Hulu pretends to add more to the algorithm-friendly mania of TV reboots (from “Fuller House” to "Quantum Leap" to "Beavis & Butthead") with “Reboot,” a witty meta series from Steven Levitan (the co-creator of “Modern Family”). In its best moments, this fast-paced circus of hilarious one-liners and dysfunctional creative relationships depicts the formation of its own family, created through the changing conventions of TV comedy. Treating meta storytelling with its mix of new and older senses of humor—the bounds for broad comedy have changed—“Reboot” proves to be plenty smart and funny while celebrating how much work goes into the eternal form of the sitcom.
Nearly two decades ago, the (fake) sitcom “Step Right Up” charmed audiences with its cheery story of a mother (Judy Greer’s Bree Marie Jansen), a son (Calum Worthy’s Zack Jackson), and two father figures (Keegan-Michael Key’s Reed Sterling and Johnny Knoxville’s Caleb). The show is now being brought back to Hulu by Hannah (Rachel Bloom), who wants to reimagine it as having more serious character arcs, and more reflective of current times with jokes about global warming, etc. She gets the green light from Hulu (their back-patting in the series’ meta moments is limited), and the original cast comes back, excited about the new script and its possibility. But she faces her first greatest challenge with the original showrunner, Gordon (Paul Reiser)—revealed at the end of episode one to have a longer connection (or lack thereof) with her, which was reflective of the entire show. For people in front of and behind the cameras, the new "Step Right Up" has something personal on the line.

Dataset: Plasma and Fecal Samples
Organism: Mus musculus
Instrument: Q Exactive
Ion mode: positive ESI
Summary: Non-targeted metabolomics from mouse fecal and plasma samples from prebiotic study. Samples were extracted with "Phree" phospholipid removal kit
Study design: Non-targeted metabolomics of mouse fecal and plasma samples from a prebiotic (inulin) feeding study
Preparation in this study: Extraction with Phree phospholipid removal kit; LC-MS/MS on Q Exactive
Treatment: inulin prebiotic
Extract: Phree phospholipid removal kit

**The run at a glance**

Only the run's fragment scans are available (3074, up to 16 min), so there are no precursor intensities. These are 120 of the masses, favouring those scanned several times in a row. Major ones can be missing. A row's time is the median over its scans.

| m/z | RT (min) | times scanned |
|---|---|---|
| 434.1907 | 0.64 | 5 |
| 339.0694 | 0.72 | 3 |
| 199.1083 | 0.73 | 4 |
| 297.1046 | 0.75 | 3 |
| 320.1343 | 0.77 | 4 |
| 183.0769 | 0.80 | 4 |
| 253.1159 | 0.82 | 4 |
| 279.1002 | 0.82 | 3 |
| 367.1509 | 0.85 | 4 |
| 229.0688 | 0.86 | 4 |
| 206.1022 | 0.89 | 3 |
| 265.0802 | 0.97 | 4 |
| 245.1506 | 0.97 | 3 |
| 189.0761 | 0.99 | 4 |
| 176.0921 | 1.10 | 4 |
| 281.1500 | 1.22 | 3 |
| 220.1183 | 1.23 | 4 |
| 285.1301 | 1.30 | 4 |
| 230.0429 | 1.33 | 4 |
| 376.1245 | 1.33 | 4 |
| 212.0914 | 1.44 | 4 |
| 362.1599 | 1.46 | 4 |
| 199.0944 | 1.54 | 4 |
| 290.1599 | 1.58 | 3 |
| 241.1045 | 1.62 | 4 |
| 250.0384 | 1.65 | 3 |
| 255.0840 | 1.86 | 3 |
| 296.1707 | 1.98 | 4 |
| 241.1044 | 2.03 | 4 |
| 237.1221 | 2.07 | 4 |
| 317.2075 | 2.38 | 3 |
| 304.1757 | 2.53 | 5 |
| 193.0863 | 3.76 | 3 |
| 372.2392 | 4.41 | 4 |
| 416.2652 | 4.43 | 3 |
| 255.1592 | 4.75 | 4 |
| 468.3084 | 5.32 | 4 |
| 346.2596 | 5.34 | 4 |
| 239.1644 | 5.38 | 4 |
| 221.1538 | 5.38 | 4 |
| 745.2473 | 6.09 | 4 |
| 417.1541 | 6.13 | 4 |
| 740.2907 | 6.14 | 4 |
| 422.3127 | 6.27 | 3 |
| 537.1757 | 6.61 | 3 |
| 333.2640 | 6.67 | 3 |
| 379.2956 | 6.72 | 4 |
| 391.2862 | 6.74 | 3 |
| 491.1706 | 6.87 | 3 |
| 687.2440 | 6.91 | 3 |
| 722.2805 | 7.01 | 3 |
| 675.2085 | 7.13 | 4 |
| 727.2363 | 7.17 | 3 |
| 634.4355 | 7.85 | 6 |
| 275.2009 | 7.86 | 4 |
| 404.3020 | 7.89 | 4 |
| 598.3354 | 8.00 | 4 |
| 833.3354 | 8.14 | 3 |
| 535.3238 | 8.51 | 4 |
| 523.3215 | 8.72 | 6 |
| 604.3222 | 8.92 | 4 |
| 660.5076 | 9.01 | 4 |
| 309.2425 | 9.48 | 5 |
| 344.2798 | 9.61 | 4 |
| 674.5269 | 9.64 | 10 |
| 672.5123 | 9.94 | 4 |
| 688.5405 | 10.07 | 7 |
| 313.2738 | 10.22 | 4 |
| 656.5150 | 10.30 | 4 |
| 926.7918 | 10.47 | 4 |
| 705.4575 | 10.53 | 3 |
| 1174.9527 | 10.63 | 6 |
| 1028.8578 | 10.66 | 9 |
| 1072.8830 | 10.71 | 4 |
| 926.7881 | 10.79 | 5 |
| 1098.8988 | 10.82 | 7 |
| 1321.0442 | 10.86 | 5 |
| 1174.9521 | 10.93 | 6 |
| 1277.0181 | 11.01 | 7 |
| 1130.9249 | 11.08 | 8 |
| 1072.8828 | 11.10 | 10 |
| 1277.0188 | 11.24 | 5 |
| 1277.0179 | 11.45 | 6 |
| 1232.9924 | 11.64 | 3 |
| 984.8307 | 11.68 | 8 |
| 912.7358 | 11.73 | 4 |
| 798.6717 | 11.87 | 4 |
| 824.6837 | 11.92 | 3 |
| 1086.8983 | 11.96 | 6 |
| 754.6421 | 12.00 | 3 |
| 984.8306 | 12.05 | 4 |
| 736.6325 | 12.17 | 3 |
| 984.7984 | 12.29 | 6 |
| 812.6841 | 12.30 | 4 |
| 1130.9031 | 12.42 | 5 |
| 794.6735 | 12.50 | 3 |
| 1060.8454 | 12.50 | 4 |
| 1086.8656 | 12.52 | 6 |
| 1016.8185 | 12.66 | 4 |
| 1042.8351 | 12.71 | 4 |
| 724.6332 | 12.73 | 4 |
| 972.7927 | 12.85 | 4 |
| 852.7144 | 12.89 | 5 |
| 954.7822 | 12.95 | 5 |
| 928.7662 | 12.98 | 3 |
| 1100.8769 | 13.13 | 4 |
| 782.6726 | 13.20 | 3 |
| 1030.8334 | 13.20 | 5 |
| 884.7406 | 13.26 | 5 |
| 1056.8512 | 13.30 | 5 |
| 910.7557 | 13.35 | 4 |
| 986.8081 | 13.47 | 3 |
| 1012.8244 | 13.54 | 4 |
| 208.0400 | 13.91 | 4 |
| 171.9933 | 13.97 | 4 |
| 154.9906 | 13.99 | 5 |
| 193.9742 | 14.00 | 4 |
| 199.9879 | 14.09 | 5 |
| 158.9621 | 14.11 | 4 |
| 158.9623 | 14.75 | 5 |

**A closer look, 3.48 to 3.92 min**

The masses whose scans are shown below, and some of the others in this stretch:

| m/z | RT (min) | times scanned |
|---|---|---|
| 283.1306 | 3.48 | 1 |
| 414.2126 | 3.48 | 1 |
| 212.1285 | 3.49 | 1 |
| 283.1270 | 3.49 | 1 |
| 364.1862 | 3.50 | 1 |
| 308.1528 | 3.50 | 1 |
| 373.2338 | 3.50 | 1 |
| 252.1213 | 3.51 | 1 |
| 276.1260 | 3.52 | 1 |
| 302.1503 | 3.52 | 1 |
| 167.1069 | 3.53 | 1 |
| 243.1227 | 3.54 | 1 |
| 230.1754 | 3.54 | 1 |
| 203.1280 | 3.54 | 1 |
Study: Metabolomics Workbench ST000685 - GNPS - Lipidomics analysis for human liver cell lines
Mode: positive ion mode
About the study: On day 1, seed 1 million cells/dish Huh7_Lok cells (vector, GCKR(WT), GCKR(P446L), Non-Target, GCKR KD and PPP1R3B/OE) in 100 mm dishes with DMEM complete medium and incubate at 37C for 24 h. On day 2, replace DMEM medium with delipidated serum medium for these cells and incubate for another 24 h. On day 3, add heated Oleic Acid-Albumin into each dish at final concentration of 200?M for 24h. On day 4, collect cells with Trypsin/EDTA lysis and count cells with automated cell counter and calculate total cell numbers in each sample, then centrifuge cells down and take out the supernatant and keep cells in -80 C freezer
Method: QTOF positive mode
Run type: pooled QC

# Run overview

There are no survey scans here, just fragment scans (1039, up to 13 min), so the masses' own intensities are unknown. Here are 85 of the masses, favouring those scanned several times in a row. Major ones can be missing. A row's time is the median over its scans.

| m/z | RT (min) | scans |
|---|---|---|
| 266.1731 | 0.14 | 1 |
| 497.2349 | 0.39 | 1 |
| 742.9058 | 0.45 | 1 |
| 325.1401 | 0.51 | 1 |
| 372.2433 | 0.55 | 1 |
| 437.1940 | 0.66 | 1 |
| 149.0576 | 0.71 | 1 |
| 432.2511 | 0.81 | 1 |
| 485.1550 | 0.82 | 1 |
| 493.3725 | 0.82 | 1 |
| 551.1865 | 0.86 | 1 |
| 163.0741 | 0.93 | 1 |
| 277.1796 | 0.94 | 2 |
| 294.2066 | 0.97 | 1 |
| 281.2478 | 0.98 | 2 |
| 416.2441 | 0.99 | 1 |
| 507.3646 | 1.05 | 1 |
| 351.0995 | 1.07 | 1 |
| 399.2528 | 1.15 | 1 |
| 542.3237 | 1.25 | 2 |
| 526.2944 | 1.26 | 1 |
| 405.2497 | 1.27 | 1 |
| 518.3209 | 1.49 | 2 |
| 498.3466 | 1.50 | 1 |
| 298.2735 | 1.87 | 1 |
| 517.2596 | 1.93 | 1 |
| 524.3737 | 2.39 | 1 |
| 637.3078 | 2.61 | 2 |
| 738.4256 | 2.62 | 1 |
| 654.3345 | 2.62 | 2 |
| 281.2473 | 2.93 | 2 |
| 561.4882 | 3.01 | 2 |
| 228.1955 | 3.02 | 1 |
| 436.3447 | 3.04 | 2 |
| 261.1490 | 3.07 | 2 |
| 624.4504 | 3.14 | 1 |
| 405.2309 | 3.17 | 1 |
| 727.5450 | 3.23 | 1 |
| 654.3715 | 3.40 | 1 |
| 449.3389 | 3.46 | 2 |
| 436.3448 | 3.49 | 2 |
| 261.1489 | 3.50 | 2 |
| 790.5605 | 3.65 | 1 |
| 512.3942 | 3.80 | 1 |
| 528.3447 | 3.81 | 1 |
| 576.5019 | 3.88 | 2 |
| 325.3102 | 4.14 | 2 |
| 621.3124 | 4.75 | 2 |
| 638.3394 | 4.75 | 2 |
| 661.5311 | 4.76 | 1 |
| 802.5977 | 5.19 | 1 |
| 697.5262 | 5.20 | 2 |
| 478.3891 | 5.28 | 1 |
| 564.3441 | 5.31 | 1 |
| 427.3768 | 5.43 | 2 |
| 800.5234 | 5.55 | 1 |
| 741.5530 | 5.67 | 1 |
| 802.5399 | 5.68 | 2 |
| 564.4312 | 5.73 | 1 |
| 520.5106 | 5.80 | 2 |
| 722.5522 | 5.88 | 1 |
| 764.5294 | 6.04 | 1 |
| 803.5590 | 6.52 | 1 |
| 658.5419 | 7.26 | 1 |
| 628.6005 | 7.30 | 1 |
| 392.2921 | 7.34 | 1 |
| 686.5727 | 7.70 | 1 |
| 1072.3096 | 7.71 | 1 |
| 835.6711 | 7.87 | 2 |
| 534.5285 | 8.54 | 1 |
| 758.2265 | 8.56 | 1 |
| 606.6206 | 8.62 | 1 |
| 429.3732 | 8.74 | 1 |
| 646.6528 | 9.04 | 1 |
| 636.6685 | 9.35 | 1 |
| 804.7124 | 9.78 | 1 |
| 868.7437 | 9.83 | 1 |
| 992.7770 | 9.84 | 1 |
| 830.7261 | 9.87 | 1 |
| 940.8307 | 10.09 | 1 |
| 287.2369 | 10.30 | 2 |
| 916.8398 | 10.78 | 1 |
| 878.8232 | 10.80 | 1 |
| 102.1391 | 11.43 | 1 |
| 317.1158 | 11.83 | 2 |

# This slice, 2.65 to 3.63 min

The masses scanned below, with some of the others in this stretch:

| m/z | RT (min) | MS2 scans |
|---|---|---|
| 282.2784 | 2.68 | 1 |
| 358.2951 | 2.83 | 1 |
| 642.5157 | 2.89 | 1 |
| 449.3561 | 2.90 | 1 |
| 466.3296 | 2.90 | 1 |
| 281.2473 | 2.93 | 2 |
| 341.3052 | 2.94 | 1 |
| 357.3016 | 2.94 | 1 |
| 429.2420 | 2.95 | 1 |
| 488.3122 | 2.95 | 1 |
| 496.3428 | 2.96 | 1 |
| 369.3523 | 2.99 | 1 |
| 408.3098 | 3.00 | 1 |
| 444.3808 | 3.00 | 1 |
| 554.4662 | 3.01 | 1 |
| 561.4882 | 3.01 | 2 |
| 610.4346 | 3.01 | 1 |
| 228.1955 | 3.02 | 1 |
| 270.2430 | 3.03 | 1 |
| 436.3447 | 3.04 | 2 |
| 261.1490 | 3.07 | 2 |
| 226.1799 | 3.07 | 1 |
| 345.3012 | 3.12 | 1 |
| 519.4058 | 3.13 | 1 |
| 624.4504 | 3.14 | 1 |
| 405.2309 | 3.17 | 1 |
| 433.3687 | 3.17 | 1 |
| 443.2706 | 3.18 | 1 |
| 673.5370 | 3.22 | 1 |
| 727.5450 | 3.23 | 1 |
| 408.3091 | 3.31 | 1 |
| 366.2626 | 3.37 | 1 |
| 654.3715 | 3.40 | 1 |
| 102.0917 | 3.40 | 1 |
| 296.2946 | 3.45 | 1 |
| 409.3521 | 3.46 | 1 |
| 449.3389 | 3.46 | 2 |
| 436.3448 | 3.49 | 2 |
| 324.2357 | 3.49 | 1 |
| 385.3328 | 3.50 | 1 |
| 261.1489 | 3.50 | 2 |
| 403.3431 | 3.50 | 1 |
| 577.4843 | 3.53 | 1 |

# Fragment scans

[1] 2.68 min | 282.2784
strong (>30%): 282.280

Casting adds a great deal to the ease of “Reboot,” and as a fan of all the leads, I found it to be very watchable, if not a bit exciting to see these actors play with parts that let them riff on the industry. Greer has a lot of fun with the way she has to present herself as extra social and happy whenever the cameras are rolling, despite navigating a list of frustrations from her co-stars (her old flame, Reed especially), personal satisfactions, and even the sexism to women of her age in the business. Playing the fake show’s lead, Key nails the sincere haughtiness of an actor (“She couldn’t even internalize her primary intentions!”) who is classically trained and needs this role to not make him look like a joke. It’s a welcome surprise to see Knoxville in such a role, but he handles the surprising layers to Clay well, starting with how he isn’t just the dangerous bad boy he used to be and plays on the show, but needs to keep up that act for his image. (He has a good way with a serious line that’s equally a little funny and sad: “I need somewhere to go during the day or bad shit finds me.”) And Worthy is an always amusing product of the child acting industry, never getting what’s truly going on (because: young) but having plenty of forgettable previous blockbusters to name-drop, while everyone on set confuses him for a PA.